When it comes to acoustic panels, sound control, and studio setups, there is a profound amount of confusion regarding sound and how soundwaves work. Many mistakenly believe that acoustic panels are used to block sound. For example, hanging a few acoustic panels on studio walls is expected by many to block any sound from the exterior coming in – say a noisy neighbor, the TV from the living room, or a baby crying. This is incorrect and it is the wrong use of acoustical panels, as they are not meant for blocking sound, but for controlling sound via sound absorption.

For studios, this is extremely important and much more useful in production than just blocking out sounds (although that is important, too). In this article, we’ll take a look at acoustic panels and how to properly use them to control sound in home and professional studios alike.

Virginia Arts Recording achieved the acoustic environment they desired with a combination of acoustic panels, sound diffusers and acoustic foam.

Virginia Arts Recording achieved the acoustic environment they desired with a combination of acoustic panels, sound diffusers and acoustic foam.

A Brief Understanding of Sound

To understand how to control sound, it’s useful to take a small dip into physics. Sound, like light, travels in waves from its source. Whether from a human voice, a speaker, a motor humming, or a guitar, sound is energy being carried through the air that our ears pick up via the frequency and amplitude of the wavelength. Different frequencies create different sounds, different amplitudes control volume, and our extraordinary auditory system converts this wave energy into useful inputs for our brain, a process called mechanosensation. What this fancy word means is we are sensing something mechanical, because a sound wave is a physical thing, just like a wave in the ocean is a physical thing. So in order to control, or block, sound waves, our tool must likewise be mechanical, or physical.

How to Block Sound, or Soundproof a Room

In order to sound block or proof (what many think acoustical panels achieve), these physical sound waves must be physically blocked. Let’s think about a simple analogy: walls. What is the purpose of walls? Besides some being useful for load bearing, walls create separation; they don’t let things in. You cannot physically go through a wall, which is why we utilize doors, something that can be both a way to enter, and a way to keep things out.

Likewise, if you want to soundproof a room, the sound must be blocked. Sound waves, while physical, can still penetrate walls, and most walls in residential and commercial buildings are “thin” enough to allow sound through. This could be because they’re physically thin, or because the material used to build them is itself “thin.” Consider the difference between a pillow and a stone. While they could be the same size and shape, one is extremely dense and the other is not. Density is a measure of how tightly packed molecules are in a material, or how much space is or isn’t present within the molecular structure. The less space between the molecules, the harder the material, and the less space for things to travel through. Another way to say that is, the more molecules to absorb energy. This is how we block sound.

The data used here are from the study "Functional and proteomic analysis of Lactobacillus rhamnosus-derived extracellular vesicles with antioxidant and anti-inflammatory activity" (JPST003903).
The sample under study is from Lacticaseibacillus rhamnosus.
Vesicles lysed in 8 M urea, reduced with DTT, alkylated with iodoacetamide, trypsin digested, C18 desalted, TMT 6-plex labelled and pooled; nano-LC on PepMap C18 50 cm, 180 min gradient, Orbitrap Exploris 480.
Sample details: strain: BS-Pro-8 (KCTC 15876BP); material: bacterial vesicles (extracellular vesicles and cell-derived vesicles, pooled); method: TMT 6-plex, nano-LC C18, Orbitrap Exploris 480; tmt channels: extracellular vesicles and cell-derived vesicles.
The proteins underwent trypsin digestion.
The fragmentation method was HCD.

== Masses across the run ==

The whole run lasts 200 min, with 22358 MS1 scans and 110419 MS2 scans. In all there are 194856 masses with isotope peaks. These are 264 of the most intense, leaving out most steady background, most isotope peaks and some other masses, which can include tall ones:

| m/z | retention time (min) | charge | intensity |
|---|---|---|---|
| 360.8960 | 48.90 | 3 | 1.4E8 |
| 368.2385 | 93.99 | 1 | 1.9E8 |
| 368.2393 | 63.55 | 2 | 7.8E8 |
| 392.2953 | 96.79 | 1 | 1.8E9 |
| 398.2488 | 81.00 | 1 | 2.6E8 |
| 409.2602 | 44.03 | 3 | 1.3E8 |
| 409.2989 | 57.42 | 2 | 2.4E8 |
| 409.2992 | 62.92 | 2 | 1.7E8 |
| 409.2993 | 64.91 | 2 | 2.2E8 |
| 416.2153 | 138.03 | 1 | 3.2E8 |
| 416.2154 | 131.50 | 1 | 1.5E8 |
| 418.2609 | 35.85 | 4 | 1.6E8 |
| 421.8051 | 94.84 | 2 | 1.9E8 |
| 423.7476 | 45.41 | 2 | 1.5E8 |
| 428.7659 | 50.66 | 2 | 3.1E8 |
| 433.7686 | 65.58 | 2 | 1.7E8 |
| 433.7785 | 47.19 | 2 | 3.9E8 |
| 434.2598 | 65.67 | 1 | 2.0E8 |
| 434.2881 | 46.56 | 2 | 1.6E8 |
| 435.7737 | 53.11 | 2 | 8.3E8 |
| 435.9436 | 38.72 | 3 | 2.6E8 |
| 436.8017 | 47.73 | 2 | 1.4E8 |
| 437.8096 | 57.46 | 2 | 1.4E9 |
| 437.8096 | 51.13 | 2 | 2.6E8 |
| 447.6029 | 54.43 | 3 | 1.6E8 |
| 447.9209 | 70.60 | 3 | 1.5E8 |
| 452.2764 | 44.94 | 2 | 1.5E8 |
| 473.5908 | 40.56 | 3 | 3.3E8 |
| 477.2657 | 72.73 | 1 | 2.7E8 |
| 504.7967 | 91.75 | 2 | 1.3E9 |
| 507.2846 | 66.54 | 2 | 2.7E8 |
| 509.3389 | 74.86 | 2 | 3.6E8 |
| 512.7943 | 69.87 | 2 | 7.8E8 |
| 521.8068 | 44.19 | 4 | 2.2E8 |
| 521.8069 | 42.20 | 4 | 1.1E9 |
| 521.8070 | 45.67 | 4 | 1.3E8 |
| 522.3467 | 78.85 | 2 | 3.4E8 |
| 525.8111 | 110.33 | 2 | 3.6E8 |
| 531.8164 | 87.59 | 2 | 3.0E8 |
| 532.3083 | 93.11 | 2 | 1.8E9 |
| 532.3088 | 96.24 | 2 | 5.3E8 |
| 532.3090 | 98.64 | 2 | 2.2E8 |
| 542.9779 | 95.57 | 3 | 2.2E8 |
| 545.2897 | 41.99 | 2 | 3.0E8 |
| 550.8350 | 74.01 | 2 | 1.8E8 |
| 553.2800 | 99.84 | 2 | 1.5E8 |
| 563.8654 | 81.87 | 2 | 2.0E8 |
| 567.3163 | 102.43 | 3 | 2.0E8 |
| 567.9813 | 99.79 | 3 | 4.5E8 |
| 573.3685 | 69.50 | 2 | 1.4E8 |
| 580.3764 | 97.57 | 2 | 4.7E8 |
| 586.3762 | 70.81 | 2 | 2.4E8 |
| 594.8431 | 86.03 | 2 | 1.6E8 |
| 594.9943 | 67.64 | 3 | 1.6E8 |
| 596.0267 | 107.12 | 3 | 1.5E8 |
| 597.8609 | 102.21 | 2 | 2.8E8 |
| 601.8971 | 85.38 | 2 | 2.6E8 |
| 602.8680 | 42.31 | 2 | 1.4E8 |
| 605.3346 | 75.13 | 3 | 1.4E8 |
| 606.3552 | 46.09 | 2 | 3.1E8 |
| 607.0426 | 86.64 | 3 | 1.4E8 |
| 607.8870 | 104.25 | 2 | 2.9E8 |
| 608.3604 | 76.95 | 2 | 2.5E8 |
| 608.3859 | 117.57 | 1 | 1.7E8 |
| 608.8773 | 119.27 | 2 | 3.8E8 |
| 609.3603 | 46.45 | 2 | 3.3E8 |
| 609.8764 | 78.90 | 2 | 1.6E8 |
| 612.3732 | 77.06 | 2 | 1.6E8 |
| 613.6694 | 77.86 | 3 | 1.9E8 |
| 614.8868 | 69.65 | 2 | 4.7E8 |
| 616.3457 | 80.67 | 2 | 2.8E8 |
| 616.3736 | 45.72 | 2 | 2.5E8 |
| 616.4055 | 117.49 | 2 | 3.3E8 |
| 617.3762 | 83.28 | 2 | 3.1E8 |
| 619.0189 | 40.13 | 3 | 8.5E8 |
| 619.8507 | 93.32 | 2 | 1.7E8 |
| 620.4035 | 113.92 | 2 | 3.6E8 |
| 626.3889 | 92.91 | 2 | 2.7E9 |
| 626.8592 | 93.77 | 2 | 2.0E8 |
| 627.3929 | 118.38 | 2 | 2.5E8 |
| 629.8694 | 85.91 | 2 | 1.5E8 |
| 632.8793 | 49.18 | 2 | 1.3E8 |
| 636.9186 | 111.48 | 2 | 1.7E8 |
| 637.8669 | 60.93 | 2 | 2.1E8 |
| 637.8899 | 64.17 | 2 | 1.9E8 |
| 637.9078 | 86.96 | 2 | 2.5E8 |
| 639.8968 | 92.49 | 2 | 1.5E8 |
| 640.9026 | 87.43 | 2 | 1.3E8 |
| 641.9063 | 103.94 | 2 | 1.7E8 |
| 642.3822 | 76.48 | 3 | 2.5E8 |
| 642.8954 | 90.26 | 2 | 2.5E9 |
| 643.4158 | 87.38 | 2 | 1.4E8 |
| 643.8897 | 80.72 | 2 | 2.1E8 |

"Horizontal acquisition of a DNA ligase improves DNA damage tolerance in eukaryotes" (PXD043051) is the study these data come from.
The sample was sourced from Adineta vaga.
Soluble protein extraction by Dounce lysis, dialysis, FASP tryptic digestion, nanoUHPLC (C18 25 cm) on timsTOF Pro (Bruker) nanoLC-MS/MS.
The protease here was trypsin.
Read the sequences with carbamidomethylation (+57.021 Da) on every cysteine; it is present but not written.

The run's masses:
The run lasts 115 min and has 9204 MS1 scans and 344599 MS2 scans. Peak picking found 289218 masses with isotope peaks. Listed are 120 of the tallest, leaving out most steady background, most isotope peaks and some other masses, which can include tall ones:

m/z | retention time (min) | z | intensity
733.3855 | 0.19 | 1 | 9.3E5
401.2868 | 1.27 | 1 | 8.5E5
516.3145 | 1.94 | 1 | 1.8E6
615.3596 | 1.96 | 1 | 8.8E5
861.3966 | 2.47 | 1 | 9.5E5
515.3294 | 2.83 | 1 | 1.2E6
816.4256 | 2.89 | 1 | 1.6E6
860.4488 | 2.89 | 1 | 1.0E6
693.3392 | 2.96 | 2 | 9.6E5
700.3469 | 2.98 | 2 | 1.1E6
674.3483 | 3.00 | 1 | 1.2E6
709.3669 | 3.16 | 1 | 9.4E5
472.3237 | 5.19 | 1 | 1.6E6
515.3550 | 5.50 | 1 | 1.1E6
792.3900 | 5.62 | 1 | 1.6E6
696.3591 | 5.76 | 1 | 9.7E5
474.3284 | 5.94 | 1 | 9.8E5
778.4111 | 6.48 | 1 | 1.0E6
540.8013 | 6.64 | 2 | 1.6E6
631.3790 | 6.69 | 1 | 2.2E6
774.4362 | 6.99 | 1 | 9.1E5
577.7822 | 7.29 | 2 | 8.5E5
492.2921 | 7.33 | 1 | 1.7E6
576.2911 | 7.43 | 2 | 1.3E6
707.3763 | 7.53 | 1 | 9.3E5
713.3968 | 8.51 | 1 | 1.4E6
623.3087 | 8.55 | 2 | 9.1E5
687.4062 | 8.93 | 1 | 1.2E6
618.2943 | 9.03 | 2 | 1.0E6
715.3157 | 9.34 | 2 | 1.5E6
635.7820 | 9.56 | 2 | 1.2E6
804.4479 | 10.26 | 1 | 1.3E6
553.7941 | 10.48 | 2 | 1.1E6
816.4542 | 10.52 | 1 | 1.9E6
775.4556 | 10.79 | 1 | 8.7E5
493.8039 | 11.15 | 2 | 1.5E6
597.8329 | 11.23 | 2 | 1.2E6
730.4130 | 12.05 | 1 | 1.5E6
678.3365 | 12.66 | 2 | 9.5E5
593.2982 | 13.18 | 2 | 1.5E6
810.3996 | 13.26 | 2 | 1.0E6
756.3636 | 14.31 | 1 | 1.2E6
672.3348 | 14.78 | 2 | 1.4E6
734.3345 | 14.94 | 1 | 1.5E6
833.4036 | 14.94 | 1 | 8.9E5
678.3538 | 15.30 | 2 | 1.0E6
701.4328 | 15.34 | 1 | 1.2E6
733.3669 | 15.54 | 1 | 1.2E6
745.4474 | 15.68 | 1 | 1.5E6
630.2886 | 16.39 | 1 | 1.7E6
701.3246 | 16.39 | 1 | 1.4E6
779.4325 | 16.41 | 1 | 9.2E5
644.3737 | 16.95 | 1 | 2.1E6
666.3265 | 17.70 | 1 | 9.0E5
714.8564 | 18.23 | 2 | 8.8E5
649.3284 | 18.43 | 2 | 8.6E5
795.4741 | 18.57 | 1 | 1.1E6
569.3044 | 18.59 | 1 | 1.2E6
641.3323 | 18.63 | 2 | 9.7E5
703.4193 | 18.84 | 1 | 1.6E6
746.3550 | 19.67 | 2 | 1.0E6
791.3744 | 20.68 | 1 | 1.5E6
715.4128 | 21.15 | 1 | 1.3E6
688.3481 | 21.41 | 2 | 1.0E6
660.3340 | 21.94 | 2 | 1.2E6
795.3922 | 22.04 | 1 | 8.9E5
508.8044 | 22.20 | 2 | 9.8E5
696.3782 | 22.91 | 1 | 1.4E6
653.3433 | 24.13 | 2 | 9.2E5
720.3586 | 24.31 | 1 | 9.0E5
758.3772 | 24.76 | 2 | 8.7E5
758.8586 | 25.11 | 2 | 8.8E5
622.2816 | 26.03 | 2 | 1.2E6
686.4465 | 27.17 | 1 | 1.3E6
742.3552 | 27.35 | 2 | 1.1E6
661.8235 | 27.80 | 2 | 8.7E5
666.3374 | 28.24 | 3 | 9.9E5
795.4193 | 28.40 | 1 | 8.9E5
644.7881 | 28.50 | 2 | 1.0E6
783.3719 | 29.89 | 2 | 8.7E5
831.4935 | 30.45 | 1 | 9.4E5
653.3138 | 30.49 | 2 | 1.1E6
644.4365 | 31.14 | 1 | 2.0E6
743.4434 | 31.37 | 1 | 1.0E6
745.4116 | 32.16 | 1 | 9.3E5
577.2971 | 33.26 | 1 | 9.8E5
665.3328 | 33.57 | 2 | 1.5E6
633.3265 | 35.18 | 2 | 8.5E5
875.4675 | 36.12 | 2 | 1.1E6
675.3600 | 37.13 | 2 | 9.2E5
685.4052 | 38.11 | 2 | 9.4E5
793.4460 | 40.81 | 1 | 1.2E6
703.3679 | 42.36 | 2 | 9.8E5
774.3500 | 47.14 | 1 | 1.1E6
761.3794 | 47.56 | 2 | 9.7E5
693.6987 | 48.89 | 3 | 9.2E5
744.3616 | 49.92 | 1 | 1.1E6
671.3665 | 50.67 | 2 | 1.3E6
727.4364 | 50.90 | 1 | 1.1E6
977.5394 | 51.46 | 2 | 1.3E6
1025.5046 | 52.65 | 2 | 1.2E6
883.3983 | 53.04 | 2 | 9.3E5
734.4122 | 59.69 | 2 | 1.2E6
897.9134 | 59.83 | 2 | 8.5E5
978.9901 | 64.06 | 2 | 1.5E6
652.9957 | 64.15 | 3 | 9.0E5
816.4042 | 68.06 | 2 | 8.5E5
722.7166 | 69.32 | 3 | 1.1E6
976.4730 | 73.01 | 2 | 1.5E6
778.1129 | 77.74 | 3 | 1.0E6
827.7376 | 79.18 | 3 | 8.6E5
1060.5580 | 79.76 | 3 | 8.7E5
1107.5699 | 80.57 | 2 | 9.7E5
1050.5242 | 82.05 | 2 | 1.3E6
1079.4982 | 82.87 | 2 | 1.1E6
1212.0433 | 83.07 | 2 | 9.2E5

The reason sounds do not linger forever and come to an end is that they run out of energy. After a period of time, their initial energy will be sapped from various things in the environment, and they will no longer have enough to be audible. In order to soundproof a room, we need a blocking material, or wall, to be so dense that all of the sound’s energy is taken from it before it can cross through the wall into the room we’re looking to soundproof. It is a relative challenge to sap sounds of all of their energy as they cross a few inches or maybe a few feet of wall, so the wall itself must be incredibly dense.

Typically, soundproofing a room means having the walls, ceiling, and flooring made of concrete or something similarly dense, and extra thick. We need a material dense enough to sap the sound’s energy before it enters the room. If this is the case, then what possible use could soft, thin, and “weak” acoustic panels possibly do to block sound? Nothing, and that’s because they do not block sound. Acoustic panels absorb sound, and this control is one of the most important aspects of any studio.

Understanding Reverberation, the Quality Acoustic Panels Control

The usefulness of acoustic panels is allowing for the ability to control sound by controlling reverberation. Reverberation is the persistence of sound after it has been produced, or how long it can be heard. It is dependent on the strength of the soundwave, but it is also impacted by the size of the room.

Let’s say a sound is powerful enough to last for 5 seconds. If you calculate for the size of a room and the speed of sound, that sound might bounce off of the walls a number of times before losing its energy, causing reverberation, or reverb. Conversely, if you were standing in a flat, open field and shouted at the top of your lungs, the sound wave would be transmitted outward from your person, and since it has nothing to bounce off of, will rapidly grow quiet to your ears as it has more room to dissipate and is moving away from you with no way to bounce back. That same shout in a small studio without any sound absorption will create a literal cacophony of sound bouncing every which way until its energy is spent.